The services generally have a well-defined communication pattern that dictates their layout in a deployment. In a small/simple scenario, the rules do not have much of an impact as all the services can communicate with each other on a single message bus and in a single cell database. However, as the deployment grows, scaling and security concerns may drive separation and isolation of the services.

Single cell

This is a diagram of the basic services that a simple (single-cell) deployment would have, as well as the relationships (i.e. communication paths) between them:

digraph services {
  graph [pad="0.35", ranksep="0.65", nodesep="0.55", concentrate=true];
  node [fontsize=10 fontname="Monospace"];
  edge [arrowhead="normal", arrowsize="0.8"];

  { rank=same
    api [label="nova-api"]
    apidb [label="API Database" shape="box"]
    scheduler [label="nova-scheduler"]
  { rank=same
    mq [label="MQ" shape="diamond"]
    conductor [label="nova-conductor"]
  { rank=same
    cell0db [label="Cell0 Database" shape="box"]
    celldb [label="Cell Database" shape="box"]
    compute [label="nova-compute"]

  api -> mq -> compute
  conductor -> mq -> scheduler

  api -> apidb
  api -> cell0db
  api -> celldb

  conductor -> apidb
  conductor -> cell0db
  conductor -> celldb

All of the services are configured to talk to each other over the same message bus, and there is only one cell database where live instance data resides. The cell0 database is present (and required) but as no compute nodes are connected to it, this is still a “single cell” deployment.

Multiple cells

In order to shard the services into multiple cells, a number of things must happen. First, the message bus must be split into pieces along the same lines as the cell database. Second, a dedicated conductor must be run for the API-level services, with access to the API database and a dedicated message queue. We call this super conductor to distinguish its place and purpose from the per-cell conductor nodes.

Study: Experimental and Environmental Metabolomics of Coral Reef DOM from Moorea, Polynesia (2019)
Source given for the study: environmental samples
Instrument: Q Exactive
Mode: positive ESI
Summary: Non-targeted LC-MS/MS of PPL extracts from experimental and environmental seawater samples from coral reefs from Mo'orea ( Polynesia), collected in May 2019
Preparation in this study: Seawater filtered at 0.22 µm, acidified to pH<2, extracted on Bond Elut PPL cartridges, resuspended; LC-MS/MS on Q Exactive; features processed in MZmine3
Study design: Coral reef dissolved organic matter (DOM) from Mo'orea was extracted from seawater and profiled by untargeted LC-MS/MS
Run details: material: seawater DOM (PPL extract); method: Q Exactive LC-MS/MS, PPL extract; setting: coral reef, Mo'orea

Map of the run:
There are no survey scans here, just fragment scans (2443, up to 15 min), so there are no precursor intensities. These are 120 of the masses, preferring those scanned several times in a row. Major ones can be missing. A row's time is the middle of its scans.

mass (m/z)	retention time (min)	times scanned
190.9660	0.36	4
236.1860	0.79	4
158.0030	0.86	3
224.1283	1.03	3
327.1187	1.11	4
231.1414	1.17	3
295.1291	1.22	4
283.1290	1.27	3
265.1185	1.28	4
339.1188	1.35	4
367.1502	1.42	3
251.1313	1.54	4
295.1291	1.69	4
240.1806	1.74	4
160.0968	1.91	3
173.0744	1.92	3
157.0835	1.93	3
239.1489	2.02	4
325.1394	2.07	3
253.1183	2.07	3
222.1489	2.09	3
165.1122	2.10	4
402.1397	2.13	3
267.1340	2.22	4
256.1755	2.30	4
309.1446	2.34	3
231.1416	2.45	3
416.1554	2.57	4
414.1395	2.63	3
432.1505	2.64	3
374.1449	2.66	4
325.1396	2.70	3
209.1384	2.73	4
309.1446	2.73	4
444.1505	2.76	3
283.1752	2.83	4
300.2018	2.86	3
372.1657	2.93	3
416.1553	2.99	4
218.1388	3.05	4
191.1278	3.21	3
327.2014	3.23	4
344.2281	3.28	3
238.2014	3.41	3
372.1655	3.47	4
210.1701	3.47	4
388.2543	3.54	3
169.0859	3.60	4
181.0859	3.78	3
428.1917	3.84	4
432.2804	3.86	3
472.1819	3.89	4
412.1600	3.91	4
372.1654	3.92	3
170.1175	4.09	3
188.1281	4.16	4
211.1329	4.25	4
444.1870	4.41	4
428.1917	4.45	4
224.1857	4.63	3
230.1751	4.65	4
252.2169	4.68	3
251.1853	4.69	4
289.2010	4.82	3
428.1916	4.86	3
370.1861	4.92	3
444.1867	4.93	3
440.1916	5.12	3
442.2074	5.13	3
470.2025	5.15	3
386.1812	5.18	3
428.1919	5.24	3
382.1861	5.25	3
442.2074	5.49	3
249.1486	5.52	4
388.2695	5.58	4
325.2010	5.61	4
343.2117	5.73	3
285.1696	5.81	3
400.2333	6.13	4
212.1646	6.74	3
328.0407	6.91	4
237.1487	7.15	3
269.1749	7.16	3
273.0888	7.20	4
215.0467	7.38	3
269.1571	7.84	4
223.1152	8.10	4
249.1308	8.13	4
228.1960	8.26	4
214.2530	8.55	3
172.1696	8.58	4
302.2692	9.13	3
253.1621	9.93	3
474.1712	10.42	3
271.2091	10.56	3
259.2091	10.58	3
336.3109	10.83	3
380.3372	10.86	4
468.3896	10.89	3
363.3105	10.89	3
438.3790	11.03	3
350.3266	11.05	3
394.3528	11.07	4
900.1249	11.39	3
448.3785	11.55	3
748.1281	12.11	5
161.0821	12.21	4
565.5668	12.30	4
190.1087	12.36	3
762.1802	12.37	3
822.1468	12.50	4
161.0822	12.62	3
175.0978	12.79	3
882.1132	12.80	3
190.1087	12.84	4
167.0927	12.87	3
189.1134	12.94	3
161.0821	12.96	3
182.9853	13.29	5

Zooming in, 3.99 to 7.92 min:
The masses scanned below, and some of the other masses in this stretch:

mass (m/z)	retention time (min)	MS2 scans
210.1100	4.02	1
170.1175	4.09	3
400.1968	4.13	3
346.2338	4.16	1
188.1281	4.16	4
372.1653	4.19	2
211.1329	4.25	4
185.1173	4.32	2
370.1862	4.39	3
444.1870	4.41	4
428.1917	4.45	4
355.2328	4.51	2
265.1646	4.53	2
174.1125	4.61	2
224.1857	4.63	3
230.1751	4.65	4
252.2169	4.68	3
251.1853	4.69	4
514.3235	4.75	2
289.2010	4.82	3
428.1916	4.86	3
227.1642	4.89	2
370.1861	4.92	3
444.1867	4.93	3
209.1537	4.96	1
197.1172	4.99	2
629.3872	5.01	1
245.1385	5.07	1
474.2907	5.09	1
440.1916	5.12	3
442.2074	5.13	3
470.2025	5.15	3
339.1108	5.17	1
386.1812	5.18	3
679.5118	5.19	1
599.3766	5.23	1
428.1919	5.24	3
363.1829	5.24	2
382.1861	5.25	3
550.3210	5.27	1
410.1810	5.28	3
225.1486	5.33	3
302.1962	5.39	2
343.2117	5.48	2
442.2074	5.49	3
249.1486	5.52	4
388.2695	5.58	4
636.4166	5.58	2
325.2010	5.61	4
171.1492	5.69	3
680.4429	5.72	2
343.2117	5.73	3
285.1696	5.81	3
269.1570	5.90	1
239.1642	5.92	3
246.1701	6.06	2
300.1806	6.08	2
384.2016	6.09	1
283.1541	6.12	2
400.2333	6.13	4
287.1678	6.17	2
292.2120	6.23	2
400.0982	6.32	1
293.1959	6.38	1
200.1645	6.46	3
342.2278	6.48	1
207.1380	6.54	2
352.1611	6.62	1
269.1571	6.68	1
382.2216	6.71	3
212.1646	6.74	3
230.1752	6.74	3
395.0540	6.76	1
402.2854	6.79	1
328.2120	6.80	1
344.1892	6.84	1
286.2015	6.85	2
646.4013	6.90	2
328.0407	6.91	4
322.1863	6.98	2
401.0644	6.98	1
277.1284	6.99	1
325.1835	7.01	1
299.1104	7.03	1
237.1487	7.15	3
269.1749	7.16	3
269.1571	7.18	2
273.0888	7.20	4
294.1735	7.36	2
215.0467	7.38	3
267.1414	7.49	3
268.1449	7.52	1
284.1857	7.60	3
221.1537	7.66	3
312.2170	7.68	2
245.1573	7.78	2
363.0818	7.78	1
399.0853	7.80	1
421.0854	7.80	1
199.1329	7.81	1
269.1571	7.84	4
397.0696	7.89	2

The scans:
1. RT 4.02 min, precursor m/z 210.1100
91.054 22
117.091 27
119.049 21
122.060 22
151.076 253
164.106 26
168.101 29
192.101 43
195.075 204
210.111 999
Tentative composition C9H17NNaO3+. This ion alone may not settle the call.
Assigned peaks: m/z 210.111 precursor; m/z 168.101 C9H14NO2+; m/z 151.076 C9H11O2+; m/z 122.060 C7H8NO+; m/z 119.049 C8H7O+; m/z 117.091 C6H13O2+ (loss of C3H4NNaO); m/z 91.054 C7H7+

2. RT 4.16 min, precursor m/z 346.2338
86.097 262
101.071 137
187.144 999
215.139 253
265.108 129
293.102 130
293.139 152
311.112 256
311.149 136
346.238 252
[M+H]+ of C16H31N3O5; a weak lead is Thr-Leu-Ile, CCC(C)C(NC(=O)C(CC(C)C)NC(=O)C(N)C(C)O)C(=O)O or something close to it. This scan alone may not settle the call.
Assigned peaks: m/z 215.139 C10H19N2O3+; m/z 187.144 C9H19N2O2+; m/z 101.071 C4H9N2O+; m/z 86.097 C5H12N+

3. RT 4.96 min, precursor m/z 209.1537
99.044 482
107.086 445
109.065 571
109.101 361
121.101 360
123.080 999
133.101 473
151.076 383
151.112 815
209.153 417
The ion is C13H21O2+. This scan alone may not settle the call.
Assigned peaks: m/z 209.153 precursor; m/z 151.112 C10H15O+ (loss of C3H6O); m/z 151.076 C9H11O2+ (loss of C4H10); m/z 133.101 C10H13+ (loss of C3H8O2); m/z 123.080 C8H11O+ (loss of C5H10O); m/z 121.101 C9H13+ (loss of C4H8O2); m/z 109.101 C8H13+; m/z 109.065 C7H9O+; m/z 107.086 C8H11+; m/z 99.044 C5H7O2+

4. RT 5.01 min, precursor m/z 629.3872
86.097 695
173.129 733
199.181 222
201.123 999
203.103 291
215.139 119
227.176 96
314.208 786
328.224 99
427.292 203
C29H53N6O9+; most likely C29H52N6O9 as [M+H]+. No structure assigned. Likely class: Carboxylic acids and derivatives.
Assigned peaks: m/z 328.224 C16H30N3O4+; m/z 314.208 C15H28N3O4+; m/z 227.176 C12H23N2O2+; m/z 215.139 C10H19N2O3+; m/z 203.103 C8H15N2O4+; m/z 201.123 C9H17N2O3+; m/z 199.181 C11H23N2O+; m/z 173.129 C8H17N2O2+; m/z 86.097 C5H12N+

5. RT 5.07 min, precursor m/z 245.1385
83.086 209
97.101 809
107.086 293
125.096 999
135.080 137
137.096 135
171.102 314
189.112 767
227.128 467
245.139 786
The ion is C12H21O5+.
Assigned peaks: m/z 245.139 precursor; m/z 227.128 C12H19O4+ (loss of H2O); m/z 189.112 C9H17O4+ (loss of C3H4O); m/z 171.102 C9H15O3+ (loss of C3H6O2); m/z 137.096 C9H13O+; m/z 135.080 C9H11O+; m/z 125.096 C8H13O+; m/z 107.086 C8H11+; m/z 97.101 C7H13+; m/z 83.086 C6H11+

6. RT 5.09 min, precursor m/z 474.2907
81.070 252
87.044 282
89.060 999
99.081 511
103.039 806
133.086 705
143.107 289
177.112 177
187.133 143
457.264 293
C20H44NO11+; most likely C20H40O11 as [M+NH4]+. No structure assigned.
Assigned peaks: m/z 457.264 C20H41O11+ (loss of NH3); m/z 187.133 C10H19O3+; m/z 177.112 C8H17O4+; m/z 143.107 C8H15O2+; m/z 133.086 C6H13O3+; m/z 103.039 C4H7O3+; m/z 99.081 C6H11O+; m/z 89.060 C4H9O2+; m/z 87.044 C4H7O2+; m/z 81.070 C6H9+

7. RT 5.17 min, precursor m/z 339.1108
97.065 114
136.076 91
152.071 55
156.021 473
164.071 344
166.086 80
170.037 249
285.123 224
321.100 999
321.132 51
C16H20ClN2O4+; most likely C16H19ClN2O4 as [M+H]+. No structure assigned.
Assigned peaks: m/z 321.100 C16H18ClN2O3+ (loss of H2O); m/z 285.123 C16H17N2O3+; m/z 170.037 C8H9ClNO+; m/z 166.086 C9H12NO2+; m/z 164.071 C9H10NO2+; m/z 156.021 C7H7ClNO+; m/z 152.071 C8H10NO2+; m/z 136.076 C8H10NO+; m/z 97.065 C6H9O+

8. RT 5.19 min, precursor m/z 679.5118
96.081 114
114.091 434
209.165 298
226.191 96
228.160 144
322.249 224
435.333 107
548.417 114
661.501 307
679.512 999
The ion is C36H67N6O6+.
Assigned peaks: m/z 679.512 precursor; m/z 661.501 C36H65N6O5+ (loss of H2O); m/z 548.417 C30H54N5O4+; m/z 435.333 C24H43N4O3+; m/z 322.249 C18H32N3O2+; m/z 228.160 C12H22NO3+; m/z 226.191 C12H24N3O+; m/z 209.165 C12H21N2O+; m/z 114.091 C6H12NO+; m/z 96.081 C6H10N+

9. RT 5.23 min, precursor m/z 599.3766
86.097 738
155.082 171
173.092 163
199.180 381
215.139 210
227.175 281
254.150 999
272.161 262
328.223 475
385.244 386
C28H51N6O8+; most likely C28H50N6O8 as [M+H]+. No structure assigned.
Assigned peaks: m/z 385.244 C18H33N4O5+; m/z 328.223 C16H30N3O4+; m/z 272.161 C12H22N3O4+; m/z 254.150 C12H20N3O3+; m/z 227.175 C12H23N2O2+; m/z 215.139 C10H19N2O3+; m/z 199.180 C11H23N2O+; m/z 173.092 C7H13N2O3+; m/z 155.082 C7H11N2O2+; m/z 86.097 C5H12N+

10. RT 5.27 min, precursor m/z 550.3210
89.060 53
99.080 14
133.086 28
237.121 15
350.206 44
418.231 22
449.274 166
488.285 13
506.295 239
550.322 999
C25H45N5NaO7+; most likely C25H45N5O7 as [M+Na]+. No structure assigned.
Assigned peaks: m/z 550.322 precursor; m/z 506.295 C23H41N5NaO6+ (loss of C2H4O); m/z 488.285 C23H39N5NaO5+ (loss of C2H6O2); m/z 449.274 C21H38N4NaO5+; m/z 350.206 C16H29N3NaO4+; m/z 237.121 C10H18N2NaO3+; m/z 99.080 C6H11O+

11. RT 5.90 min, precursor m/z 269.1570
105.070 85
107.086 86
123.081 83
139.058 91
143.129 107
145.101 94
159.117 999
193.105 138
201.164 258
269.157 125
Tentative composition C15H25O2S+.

digraph services2 {
  graph [pad="0.35", ranksep="0.65", nodesep="0.55", concentrate=true];
  node [fontsize=10 fontname="Monospace"];
  edge [arrowhead="normal", arrowsize="0.8"];

  subgraph api {
    api [label="nova-api"]
    scheduler [label="nova-scheduler"]
    conductor [label="super conductor"]
    { rank=same
      apimq [label="API MQ" shape="diamond"]
      apidb [label="API Database" shape="box"]

    api -> apimq -> conductor
    api -> apidb
    conductor -> apimq -> scheduler
    conductor -> apidb

  subgraph clustercell0 {
    label="Cell 0"
    cell0db [label="Cell Database" shape="box"]

  subgraph clustercell1 {
    label="Cell 1"
    mq1 [label="Cell MQ" shape="diamond"]
    cell1db [label="Cell Database" shape="box"]
    conductor1 [label="nova-conductor"]
    compute1 [label="nova-compute"]

    conductor1 -> mq1 -> compute1
    conductor1 -> cell1db


  subgraph clustercell2 {
    label="Cell 2"
    mq2 [label="Cell MQ" shape="diamond"]
    cell2db [label="Cell Database" shape="box"]
    conductor2 [label="nova-conductor"]
    compute2 [label="nova-compute"]

    conductor2 -> mq2 -> compute2
    conductor2 -> cell2db

  api -> mq1 -> conductor1
  api -> mq2 -> conductor2
  api -> cell0db
  api -> cell1db
  api -> cell2db

  conductor -> cell0db
  conductor -> cell1db
  conductor -> mq1
  conductor -> cell2db
  conductor -> mq2

It is important to note that services in the lower cell boxes only have the ability to call back to the placement API but cannot access any other API-layer services via RPC, nor do they have access to the API database for global visibility of resources across the cloud. This is intentional and provides security and failure domain isolation benefits, but also has impacts on some things that would otherwise require this any-to-any communication style. Check Operations requiring upcalls below for the most up-to-date information about any caveats that may be present due to this limitation.

Database layout

As mentioned previously, there is a split between global data and data that is local to a cell. These databases schema are referred to as the API and main database schemas, respectively.

API database

The API database is the database used for API-level services, such as nova-api and, in a multi-cell deployment, the superconductor. The models and migrations related to this database can be found in nova.db.api, and the database can be managed using the nova-manage api_db commands.

Main (cell-level) database

The main database is the database used for cell-level nova-conductor instances. The models and migrations related to this database can be found in nova.db.main, and the database can be managed using the nova-manage db commands.